Why I Wasted 15 Months
I wanted to do it all. And I still do. However, when I began my leadership blog, I believed that I would be instantly successful. I figured that people would find my blog and immediately become addicted to my flavor of sarcasm and keep coming back for more, bringing their friends in the process.
It took me a while, but over the course of my first year or so, I discovered something about leadership, success, and most of all, about myself. I have now learned why I wasted my first fifteen months, and I want to share these tough lessons with you. Maybe I can save you some trouble, and help you move and succeed faster at the same time.
The path to success is a tough road to travel. It's filled with potholes, speed bumps, and detours all along the way. From January 2012 until June of 2013, I traveled the road alone, or, at least, I tried to. Sure, there were other people on the path, but I wasn't looking for them; I didn't think I needed them. My hope is that you can learn from my experiences and avoid doing the same things.
I wasted 15 months because…
I thought I could do it by myself.
It took me fifteen months to realize that there were other people out there with similar goals and that we could help each other.
In the beginning, I saw it as a badge of honor that what I was doing and achieving was all on my own. I felt like enlisting help was a sign of weakness. It's not. Trying to do everything by yourself is just stubborn.
Since reaching out to other bloggers and asking them questions, I've had more people visit this site, I've developed contacts across the country, and I've developed more connections to help more people. Not to mention that I've had more fun in the process. You may think you can achieve your dream by yourself, but you can't.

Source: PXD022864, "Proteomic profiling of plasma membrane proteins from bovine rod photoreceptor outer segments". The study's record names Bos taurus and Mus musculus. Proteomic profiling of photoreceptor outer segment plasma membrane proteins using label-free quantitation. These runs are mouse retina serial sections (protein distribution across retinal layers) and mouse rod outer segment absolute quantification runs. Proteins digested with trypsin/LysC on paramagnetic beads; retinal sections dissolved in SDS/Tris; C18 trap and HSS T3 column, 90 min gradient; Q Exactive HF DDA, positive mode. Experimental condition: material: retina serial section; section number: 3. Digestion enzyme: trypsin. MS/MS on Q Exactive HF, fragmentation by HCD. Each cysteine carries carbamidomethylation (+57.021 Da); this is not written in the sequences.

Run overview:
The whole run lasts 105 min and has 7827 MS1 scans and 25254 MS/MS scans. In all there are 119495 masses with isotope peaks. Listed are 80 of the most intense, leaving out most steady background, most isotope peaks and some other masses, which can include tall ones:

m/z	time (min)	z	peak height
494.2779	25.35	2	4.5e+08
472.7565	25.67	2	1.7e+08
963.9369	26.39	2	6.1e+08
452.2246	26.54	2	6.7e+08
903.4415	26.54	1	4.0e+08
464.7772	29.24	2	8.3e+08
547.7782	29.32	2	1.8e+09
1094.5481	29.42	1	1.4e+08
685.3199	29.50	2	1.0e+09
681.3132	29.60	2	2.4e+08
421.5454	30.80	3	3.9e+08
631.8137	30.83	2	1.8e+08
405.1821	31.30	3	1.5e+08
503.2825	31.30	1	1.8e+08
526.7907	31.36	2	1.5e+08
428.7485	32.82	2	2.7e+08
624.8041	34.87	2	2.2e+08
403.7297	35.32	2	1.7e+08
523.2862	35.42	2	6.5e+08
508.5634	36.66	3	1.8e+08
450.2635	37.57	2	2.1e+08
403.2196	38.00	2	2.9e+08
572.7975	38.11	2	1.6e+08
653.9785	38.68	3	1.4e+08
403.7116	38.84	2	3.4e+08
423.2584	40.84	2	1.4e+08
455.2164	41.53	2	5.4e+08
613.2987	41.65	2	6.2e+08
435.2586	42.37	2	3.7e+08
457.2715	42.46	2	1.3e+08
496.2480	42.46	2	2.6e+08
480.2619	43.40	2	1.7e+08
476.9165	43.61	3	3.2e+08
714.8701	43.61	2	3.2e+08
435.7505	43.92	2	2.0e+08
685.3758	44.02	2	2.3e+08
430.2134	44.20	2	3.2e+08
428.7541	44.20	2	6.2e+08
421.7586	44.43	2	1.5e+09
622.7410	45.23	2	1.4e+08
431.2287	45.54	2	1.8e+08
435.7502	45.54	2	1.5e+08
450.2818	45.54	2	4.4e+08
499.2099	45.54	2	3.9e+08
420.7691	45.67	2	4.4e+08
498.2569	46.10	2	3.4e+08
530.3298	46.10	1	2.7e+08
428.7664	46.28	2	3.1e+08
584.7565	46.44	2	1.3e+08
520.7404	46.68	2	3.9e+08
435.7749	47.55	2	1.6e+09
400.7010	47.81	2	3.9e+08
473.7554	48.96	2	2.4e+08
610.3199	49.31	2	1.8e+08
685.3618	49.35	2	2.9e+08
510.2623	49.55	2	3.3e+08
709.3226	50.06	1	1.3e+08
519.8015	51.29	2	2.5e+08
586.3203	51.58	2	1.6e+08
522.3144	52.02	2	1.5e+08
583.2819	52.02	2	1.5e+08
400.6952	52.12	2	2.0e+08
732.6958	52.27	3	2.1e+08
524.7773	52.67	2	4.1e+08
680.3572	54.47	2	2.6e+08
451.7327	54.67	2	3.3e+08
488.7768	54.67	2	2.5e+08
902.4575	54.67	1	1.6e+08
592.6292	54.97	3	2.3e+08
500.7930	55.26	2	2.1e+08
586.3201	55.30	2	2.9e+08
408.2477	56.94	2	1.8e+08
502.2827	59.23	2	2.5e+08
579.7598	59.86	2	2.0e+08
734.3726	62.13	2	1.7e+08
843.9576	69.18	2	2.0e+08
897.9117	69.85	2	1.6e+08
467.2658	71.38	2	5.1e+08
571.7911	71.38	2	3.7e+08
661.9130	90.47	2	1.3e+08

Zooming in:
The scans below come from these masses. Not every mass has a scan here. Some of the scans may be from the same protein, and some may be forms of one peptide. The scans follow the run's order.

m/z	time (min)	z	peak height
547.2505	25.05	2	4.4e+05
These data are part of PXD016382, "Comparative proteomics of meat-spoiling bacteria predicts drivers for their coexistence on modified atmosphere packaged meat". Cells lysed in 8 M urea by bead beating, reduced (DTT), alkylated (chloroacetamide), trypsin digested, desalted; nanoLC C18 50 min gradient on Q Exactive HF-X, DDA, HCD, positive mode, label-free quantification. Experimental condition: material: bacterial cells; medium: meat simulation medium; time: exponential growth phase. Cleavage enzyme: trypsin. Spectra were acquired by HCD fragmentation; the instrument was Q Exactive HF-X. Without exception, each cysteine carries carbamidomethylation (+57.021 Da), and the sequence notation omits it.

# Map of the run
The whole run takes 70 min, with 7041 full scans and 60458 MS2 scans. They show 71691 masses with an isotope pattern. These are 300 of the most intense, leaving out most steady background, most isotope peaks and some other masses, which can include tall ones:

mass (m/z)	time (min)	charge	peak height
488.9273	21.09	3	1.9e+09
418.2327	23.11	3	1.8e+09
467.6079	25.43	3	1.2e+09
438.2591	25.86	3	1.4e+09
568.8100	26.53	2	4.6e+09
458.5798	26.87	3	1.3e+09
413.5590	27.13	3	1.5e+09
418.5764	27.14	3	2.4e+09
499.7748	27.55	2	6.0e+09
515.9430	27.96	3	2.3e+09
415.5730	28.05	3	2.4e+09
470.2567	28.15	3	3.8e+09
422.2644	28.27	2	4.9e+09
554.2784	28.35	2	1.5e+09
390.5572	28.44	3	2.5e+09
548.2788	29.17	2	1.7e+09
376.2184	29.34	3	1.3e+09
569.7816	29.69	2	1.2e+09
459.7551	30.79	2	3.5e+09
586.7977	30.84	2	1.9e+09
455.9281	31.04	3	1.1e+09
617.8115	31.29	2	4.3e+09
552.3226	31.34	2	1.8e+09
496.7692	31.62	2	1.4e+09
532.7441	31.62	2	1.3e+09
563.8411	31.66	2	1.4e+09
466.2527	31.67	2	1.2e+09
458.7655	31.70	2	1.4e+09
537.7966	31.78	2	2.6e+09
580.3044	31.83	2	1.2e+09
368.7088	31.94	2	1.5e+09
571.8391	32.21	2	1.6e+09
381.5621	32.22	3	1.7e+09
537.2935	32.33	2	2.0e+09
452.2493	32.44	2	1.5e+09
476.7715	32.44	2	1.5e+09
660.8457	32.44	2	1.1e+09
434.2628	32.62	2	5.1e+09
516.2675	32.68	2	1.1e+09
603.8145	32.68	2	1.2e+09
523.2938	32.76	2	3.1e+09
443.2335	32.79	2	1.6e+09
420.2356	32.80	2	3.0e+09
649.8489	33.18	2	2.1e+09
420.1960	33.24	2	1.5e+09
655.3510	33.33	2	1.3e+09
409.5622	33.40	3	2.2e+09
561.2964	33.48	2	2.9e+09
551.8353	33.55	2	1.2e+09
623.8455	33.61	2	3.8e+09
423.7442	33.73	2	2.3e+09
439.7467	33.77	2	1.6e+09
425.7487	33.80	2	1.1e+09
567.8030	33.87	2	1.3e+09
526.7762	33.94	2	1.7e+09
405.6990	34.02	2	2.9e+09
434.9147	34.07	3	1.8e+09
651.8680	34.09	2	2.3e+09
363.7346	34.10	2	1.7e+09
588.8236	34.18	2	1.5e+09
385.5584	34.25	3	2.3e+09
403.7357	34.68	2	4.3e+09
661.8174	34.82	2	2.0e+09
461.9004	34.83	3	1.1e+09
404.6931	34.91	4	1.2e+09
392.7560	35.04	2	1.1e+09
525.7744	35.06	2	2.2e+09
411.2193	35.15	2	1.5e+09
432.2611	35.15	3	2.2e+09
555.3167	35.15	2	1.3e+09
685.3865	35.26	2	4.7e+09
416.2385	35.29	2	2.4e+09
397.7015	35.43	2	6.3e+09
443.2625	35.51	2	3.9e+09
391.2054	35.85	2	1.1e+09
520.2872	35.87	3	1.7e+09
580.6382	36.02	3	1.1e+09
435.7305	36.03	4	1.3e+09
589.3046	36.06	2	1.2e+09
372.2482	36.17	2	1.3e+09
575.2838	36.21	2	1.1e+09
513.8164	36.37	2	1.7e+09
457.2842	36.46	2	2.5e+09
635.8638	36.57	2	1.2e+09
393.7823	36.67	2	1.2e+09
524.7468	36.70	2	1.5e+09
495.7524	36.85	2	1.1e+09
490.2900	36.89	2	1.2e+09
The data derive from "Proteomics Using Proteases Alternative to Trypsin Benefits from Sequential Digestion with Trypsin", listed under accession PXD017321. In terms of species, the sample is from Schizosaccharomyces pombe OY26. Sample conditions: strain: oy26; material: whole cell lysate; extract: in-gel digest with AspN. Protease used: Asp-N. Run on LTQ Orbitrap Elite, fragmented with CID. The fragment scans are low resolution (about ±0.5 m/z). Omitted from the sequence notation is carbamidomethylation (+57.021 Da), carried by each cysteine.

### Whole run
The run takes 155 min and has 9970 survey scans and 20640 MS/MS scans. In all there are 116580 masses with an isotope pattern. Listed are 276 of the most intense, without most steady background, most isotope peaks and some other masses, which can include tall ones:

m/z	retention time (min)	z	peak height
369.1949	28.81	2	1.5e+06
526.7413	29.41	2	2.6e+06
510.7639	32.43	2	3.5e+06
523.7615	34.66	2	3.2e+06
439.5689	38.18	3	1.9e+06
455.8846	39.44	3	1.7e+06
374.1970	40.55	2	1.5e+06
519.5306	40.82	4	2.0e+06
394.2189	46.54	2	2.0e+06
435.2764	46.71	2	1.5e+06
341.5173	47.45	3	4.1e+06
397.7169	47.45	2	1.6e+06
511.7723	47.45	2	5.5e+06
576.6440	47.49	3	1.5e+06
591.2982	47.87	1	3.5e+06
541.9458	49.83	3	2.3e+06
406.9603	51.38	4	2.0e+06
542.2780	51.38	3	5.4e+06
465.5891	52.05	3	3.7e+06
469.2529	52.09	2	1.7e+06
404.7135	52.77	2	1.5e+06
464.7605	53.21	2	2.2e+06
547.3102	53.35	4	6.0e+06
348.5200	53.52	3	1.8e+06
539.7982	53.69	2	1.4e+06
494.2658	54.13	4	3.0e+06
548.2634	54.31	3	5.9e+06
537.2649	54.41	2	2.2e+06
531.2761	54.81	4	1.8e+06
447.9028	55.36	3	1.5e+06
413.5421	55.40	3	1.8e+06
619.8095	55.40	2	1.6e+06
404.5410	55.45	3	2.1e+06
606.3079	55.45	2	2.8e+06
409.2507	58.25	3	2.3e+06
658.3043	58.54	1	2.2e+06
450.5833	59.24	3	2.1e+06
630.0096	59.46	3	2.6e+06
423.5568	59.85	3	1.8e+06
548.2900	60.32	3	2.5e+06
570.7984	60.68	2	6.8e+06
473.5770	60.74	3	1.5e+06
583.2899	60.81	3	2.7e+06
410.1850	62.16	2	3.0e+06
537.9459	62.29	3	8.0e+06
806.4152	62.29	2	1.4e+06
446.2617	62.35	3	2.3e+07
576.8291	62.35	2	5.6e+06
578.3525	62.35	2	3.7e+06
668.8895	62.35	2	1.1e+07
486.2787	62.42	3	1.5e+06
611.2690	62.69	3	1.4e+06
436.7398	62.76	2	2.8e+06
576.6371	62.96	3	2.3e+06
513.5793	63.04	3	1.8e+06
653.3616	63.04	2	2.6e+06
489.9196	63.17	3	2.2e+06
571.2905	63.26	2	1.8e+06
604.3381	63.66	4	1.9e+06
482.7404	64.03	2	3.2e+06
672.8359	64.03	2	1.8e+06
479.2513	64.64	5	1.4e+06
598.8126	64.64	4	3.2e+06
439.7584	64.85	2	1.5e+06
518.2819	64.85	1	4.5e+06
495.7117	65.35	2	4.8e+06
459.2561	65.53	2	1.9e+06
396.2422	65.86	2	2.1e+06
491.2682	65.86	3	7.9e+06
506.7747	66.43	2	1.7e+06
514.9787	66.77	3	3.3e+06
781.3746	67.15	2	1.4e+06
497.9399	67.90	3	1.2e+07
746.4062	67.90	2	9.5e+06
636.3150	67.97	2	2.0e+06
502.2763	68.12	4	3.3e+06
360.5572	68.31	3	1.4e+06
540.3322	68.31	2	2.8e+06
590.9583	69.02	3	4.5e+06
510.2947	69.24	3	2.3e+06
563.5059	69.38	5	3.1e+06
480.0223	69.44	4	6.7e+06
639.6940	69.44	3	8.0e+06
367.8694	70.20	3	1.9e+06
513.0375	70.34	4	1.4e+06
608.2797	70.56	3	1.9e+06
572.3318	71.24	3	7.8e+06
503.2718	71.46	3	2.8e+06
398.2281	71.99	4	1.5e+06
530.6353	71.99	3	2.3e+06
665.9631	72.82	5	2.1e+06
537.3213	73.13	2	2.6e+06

I thought I had to be detached in order to be authoritative.
The best way to connect with someone is to relate to them. As a salesperson at heart, I knew this. But as a writer on leadership and personal development, I'd forgotten it. Initially, I set out to coach, share what I was learning, and present those things in a formal and authoritative way.
I've since re-learned what I knew about connecting. Connecting isn't just about sharing the final product, but sharing the journey as well. There is more to be learned than just what we get from the final product – we can learn from the process itself.
I thought I wanted to follow my own path and blaze my own trail.
I naively thought that I was unique in my dream of becoming a full-time coach, speaker, and writer. Because I thought that way, I didn't look for anyone else who might be on the same path. If I did, I saw them as competition, not as someone who could help me or someone who I could help in return. I wasted fifteen months thinking that no one else was doing exactly what I was doing. While that may be technically true, that doesn't mean there aren't other people out there headed toward the same goals as me.
I didn't want to waste all that time. I also wouldn't say that that time itself was a waste. I just feel as if I had realized these things much earlier, I could have been even more productive and achieved that much more.
Maybe you're now thinking the same way that I was thinking a year ago. If you have been, maybe my story will help you realize you're not alone.
You can reach your destination much faster if you're willing to connect with other people traveling in the same direction. Even if you're not headed to the same place, you can still travel together for a while and lighten one another's load.
Question: Have you ever learned a lesson the hard way? What did you learn? I hope you'll share your thoughts with me in the comments below by clicking here!